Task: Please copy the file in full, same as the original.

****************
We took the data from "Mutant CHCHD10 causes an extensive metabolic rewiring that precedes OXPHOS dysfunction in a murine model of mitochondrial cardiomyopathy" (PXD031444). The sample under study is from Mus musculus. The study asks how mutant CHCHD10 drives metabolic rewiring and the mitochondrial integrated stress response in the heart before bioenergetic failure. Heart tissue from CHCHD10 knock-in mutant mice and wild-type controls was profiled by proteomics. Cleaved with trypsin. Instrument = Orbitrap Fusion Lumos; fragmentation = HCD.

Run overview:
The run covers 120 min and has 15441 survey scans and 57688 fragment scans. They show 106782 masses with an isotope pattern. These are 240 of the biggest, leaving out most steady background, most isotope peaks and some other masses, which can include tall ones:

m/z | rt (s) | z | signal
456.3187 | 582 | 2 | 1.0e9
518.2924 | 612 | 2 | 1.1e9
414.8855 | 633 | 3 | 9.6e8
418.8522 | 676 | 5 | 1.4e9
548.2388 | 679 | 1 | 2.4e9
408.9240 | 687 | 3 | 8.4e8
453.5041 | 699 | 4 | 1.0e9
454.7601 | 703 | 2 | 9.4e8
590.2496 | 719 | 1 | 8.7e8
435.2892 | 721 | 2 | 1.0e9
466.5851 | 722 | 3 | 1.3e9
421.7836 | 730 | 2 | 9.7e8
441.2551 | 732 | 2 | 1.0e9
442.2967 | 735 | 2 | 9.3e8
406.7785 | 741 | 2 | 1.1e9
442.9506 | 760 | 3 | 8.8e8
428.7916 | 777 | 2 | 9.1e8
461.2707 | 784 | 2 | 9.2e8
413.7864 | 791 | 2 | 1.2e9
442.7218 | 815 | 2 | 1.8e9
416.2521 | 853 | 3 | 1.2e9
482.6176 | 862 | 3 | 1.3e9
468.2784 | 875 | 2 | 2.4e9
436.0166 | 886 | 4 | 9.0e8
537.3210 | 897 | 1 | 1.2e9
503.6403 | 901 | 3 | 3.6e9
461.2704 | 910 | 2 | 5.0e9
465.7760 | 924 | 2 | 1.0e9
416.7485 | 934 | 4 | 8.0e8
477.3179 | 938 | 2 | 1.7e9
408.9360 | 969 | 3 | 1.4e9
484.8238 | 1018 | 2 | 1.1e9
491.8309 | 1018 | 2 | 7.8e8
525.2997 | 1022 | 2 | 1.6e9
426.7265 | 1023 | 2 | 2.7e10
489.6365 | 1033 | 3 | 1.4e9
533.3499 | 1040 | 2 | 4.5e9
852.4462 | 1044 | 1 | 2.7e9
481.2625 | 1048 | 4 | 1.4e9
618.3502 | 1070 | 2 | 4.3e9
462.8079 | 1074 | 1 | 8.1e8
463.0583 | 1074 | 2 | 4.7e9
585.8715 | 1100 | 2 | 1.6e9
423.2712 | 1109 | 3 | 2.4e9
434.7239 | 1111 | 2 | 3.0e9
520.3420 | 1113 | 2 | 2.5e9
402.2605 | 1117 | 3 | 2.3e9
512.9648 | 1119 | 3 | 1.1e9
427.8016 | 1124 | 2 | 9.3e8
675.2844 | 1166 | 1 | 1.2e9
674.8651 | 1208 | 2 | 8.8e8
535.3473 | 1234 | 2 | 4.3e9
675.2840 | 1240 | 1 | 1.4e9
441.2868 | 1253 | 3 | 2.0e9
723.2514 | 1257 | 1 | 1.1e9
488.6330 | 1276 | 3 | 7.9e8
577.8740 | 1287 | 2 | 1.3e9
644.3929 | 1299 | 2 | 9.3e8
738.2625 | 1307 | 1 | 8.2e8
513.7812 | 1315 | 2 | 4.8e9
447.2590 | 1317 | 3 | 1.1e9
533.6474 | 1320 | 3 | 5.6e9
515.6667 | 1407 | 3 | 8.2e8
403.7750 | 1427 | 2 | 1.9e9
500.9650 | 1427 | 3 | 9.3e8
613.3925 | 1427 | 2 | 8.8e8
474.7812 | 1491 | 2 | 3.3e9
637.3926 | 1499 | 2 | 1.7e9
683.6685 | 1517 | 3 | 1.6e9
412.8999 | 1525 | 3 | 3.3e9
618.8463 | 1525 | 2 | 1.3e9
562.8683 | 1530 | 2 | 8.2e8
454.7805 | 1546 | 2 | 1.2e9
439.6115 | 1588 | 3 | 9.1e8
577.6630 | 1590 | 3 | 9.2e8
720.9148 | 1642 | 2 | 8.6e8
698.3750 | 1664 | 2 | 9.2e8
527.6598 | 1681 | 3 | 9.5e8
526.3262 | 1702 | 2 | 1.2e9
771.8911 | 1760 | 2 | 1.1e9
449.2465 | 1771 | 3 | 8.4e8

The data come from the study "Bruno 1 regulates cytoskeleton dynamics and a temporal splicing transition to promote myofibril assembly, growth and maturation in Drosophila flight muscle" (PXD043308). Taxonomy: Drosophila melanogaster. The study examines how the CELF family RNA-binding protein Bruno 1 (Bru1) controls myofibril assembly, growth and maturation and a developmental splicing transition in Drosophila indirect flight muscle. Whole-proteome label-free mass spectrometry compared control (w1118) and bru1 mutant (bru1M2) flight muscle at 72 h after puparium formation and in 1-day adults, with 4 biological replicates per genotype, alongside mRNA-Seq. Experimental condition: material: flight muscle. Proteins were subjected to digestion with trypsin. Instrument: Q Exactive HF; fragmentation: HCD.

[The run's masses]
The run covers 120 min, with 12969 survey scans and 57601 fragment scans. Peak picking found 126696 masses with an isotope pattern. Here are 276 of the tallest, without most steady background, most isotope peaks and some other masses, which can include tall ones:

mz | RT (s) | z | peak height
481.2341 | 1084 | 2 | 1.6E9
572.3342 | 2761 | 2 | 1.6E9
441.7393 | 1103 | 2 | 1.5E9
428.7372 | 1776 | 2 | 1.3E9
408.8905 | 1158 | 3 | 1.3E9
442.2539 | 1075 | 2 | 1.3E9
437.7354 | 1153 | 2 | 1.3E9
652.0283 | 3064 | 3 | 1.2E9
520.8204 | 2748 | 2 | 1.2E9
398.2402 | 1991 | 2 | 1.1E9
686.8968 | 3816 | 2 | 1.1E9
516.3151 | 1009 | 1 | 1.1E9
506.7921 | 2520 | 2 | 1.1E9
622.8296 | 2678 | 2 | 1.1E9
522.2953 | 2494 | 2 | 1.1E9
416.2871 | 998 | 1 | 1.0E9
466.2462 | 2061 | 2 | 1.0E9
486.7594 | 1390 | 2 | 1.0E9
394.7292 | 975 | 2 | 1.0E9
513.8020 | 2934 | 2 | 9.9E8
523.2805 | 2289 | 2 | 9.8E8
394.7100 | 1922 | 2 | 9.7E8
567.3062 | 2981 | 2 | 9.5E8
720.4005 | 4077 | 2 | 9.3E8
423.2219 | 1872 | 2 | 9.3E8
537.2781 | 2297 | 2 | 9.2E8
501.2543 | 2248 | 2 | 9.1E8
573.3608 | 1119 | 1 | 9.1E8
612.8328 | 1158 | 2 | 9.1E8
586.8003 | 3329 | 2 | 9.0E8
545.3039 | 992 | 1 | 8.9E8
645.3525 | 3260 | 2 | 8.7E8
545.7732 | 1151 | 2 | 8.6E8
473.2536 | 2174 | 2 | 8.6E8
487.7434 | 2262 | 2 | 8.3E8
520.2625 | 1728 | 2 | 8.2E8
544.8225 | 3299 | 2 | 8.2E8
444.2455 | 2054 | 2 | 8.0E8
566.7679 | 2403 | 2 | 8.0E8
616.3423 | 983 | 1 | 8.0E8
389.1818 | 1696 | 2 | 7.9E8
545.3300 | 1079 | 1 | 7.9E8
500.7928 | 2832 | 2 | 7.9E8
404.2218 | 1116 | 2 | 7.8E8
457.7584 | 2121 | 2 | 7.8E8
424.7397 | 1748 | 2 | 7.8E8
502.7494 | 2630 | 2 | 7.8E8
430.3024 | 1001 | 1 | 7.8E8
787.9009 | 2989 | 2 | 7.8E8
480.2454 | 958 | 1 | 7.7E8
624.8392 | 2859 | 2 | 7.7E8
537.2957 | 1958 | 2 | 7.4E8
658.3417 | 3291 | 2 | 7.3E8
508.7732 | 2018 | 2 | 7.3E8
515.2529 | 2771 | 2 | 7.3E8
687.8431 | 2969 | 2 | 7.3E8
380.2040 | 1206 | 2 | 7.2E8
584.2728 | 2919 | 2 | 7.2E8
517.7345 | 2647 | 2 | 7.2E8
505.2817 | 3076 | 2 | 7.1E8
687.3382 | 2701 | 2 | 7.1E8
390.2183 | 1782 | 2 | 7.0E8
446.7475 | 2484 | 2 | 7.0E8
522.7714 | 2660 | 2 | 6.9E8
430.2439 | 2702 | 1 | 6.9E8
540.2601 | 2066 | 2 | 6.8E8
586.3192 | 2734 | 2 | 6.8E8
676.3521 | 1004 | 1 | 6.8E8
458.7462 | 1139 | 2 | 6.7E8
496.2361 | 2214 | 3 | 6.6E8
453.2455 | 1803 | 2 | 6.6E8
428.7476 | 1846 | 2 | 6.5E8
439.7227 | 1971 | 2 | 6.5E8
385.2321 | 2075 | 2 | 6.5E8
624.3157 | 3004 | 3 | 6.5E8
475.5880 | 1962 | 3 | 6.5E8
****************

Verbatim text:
We took the data from "Mutant CHCHD10 causes an extensive metabolic rewiring that precedes OXPHOS dysfunction in a murine model of mitochondrial cardiomyopathy" (PXD031444). The sample under study is from Mus musculus. The study asks how mutant CHCHD10 drives metabolic rewiring and the mitochondrial integrated stress response in the heart before bioenergetic failure. Heart tissue from CHCHD10 knock-in mutant mice and wild-type controls was profiled by proteomics. Cleaved with trypsin. Instrument = Orbitrap Fusion Lumos; fragmentation = HCD.

Run overview:
The run covers 120 min and has 15441 survey scans and 57688 fragment scans. They show 106782 masses with an isotope pattern. These are 240 of the biggest, leaving out most steady background, most isotope peaks and some other masses, which can include tall ones:

m/z | rt (s) | z | signal
456.3187 | 582 | 2 | 1.0e9
518.2924 | 612 | 2 | 1.1e9
414.8855 | 633 | 3 | 9.6e8
418.8522 | 676 | 5 | 1.4e9
548.2388 | 679 | 1 | 2.4e9
408.9240 | 687 | 3 | 8.4e8
453.5041 | 699 | 4 | 1.0e9
454.7601 | 703 | 2 | 9.4e8
590.2496 | 719 | 1 | 8.7e8
435.2892 | 721 | 2 | 1.0e9
466.5851 | 722 | 3 | 1.3e9
421.7836 | 730 | 2 | 9.7e8
441.2551 | 732 | 2 | 1.0e9
442.2967 | 735 | 2 | 9.3e8
406.7785 | 741 | 2 | 1.1e9
442.9506 | 760 | 3 | 8.8e8
428.7916 | 777 | 2 | 9.1e8
461.2707 | 784 | 2 | 9.2e8
413.7864 | 791 | 2 | 1.2e9
442.7218 | 815 | 2 | 1.8e9
416.2521 | 853 | 3 | 1.2e9
482.6176 | 862 | 3 | 1.3e9
468.2784 | 875 | 2 | 2.4e9
436.0166 | 886 | 4 | 9.0e8
537.3210 | 897 | 1 | 1.2e9
503.6403 | 901 | 3 | 3.6e9
461.2704 | 910 | 2 | 5.0e9
465.7760 | 924 | 2 | 1.0e9
416.7485 | 934 | 4 | 8.0e8
477.3179 | 938 | 2 | 1.7e9
408.9360 | 969 | 3 | 1.4e9
484.8238 | 1018 | 2 | 1.1e9
491.8309 | 1018 | 2 | 7.8e8
525.2997 | 1022 | 2 | 1.6e9
426.7265 | 1023 | 2 | 2.7e10
489.6365 | 1033 | 3 | 1.4e9
533.3499 | 1040 | 2 | 4.5e9
852.4462 | 1044 | 1 | 2.7e9
481.2625 | 1048 | 4 | 1.4e9
618.3502 | 1070 | 2 | 4.3e9
462.8079 | 1074 | 1 | 8.1e8
463.0583 | 1074 | 2 | 4.7e9
585.8715 | 1100 | 2 | 1.6e9
423.2712 | 1109 | 3 | 2.4e9
434.7239 | 1111 | 2 | 3.0e9
520.3420 | 1113 | 2 | 2.5e9
402.2605 | 1117 | 3 | 2.3e9
512.9648 | 1119 | 3 | 1.1e9
427.8016 | 1124 | 2 | 9.3e8
675.2844 | 1166 | 1 | 1.2e9
674.8651 | 1208 | 2 | 8.8e8
535.3473 | 1234 | 2 | 4.3e9
675.2840 | 1240 | 1 | 1.4e9
441.2868 | 1253 | 3 | 2.0e9
723.2514 | 1257 | 1 | 1.1e9
488.6330 | 1276 | 3 | 7.9e8
577.8740 | 1287 | 2 | 1.3e9
644.3929 | 1299 | 2 | 9.3e8
738.2625 | 1307 | 1 | 8.2e8
513.7812 | 1315 | 2 | 4.8e9
447.2590 | 1317 | 3 | 1.1e9
533.6474 | 1320 | 3 | 5.6e9
515.6667 | 1407 | 3 | 8.2e8
403.7750 | 1427 | 2 | 1.9e9
500.9650 | 1427 | 3 | 9.3e8
613.3925 | 1427 | 2 | 8.8e8
474.7812 | 1491 | 2 | 3.3e9
637.3926 | 1499 | 2 | 1.7e9
683.6685 | 1517 | 3 | 1.6e9
412.8999 | 1525 | 3 | 3.3e9
618.8463 | 1525 | 2 | 1.3e9
562.8683 | 1530 | 2 | 8.2e8
454.7805 | 1546 | 2 | 1.2e9
439.6115 | 1588 | 3 | 9.1e8
577.6630 | 1590 | 3 | 9.2e8
720.9148 | 1642 | 2 | 8.6e8
698.3750 | 1664 | 2 | 9.2e8
527.6598 | 1681 | 3 | 9.5e8
526.3262 | 1702 | 2 | 1.2e9
771.8911 | 1760 | 2 | 1.1e9
449.2465 | 1771 | 3 | 8.4e8

The data come from the study "Bruno 1 regulates cytoskeleton dynamics and a temporal splicing transition to promote myofibril assembly, growth and maturation in Drosophila flight muscle" (PXD043308). Taxonomy: Drosophila melanogaster. The study examines how the CELF family RNA-binding protein Bruno 1 (Bru1) controls myofibril assembly, growth and maturation and a developmental splicing transition in Drosophila indirect flight muscle. Whole-proteome label-free mass spectrometry compared control (w1118) and bru1 mutant (bru1M2) flight muscle at 72 h after puparium formation and in 1-day adults, with 4 biological replicates per genotype, alongside mRNA-Seq. Experimental condition: material: flight muscle. Proteins were subjected to digestion with trypsin. Instrument: Q Exactive HF; fragmentation: HCD.

[The run's masses]
The run covers 120 min, with 12969 survey scans and 57601 fragment scans. Peak picking found 126696 masses with an isotope pattern. Here are 276 of the tallest, without most steady background, most isotope peaks and some other masses, which can include tall ones:

mz | RT (s) | z | peak height
481.2341 | 1084 | 2 | 1.6E9
572.3342 | 2761 | 2 | 1.6E9
441.7393 | 1103 | 2 | 1.5E9
428.7372 | 1776 | 2 | 1.3E9
408.8905 | 1158 | 3 | 1.3E9
442.2539 | 1075 | 2 | 1.3E9
437.7354 | 1153 | 2 | 1.3E9
652.0283 | 3064 | 3 | 1.2E9
520.8204 | 2748 | 2 | 1.2E9
398.2402 | 1991 | 2 | 1.1E9
686.8968 | 3816 | 2 | 1.1E9
516.3151 | 1009 | 1 | 1.1E9
506.7921 | 2520 | 2 | 1.1E9
622.8296 | 2678 | 2 | 1.1E9
522.2953 | 2494 | 2 | 1.1E9
416.2871 | 998 | 1 | 1.0E9
466.2462 | 2061 | 2 | 1.0E9
486.7594 | 1390 | 2 | 1.0E9
394.7292 | 975 | 2 | 1.0E9
513.8020 | 2934 | 2 | 9.9E8
523.2805 | 2289 | 2 | 9.8E8
394.7100 | 1922 | 2 | 9.7E8
567.3062 | 2981 | 2 | 9.5E8
720.4005 | 4077 | 2 | 9.3E8
423.2219 | 1872 | 2 | 9.3E8
537.2781 | 2297 | 2 | 9.2E8
501.2543 | 2248 | 2 | 9.1E8
573.3608 | 1119 | 1 | 9.1E8
612.8328 | 1158 | 2 | 9.1E8
586.8003 | 3329 | 2 | 9.0E8
545.3039 | 992 | 1 | 8.9E8
645.3525 | 3260 | 2 | 8.7E8
545.7732 | 1151 | 2 | 8.6E8
473.2536 | 2174 | 2 | 8.6E8
487.7434 | 2262 | 2 | 8.3E8
520.2625 | 1728 | 2 | 8.2E8
544.8225 | 3299 | 2 | 8.2E8
444.2455 | 2054 | 2 | 8.0E8
566.7679 | 2403 | 2 | 8.0E8
616.3423 | 983 | 1 | 8.0E8
389.1818 | 1696 | 2 | 7.9E8
545.3300 | 1079 | 1 | 7.9E8
500.7928 | 2832 | 2 | 7.9E8
404.2218 | 1116 | 2 | 7.8E8
457.7584 | 2121 | 2 | 7.8E8
424.7397 | 1748 | 2 | 7.8E8
502.7494 | 2630 | 2 | 7.8E8
430.3024 | 1001 | 1 | 7.8E8
787.9009 | 2989 | 2 | 7.8E8
480.2454 | 958 | 1 | 7.7E8
624.8392 | 2859 | 2 | 7.7E8
537.2957 | 1958 | 2 | 7.4E8
658.3417 | 3291 | 2 | 7.3E8
508.7732 | 2018 | 2 | 7.3E8
515.2529 | 2771 | 2 | 7.3E8
687.8431 | 2969 | 2 | 7.3E8
380.2040 | 1206 | 2 | 7.2E8
584.2728 | 2919 | 2 | 7.2E8
517.7345 | 2647 | 2 | 7.2E8
505.2817 | 3076 | 2 | 7.1E8
687.3382 | 2701 | 2 | 7.1E8
390.2183 | 1782 | 2 | 7.0E8
446.7475 | 2484 | 2 | 7.0E8
522.7714 | 2660 | 2 | 6.9E8
430.2439 | 2702 | 1 | 6.9E8
540.2601 | 2066 | 2 | 6.8E8
586.3192 | 2734 | 2 | 6.8E8
676.3521 | 1004 | 1 | 6.8E8
458.7462 | 1139 | 2 | 6.7E8
496.2361 | 2214 | 3 | 6.6E8
453.2455 | 1803 | 2 | 6.6E8
428.7476 | 1846 | 2 | 6.5E8
439.7227 | 1971 | 2 | 6.5E8
385.2321 | 2075 | 2 | 6.5E8
624.3157 | 3004 | 3 | 6.5E8
475.5880 | 1962 | 3 | 6.5E8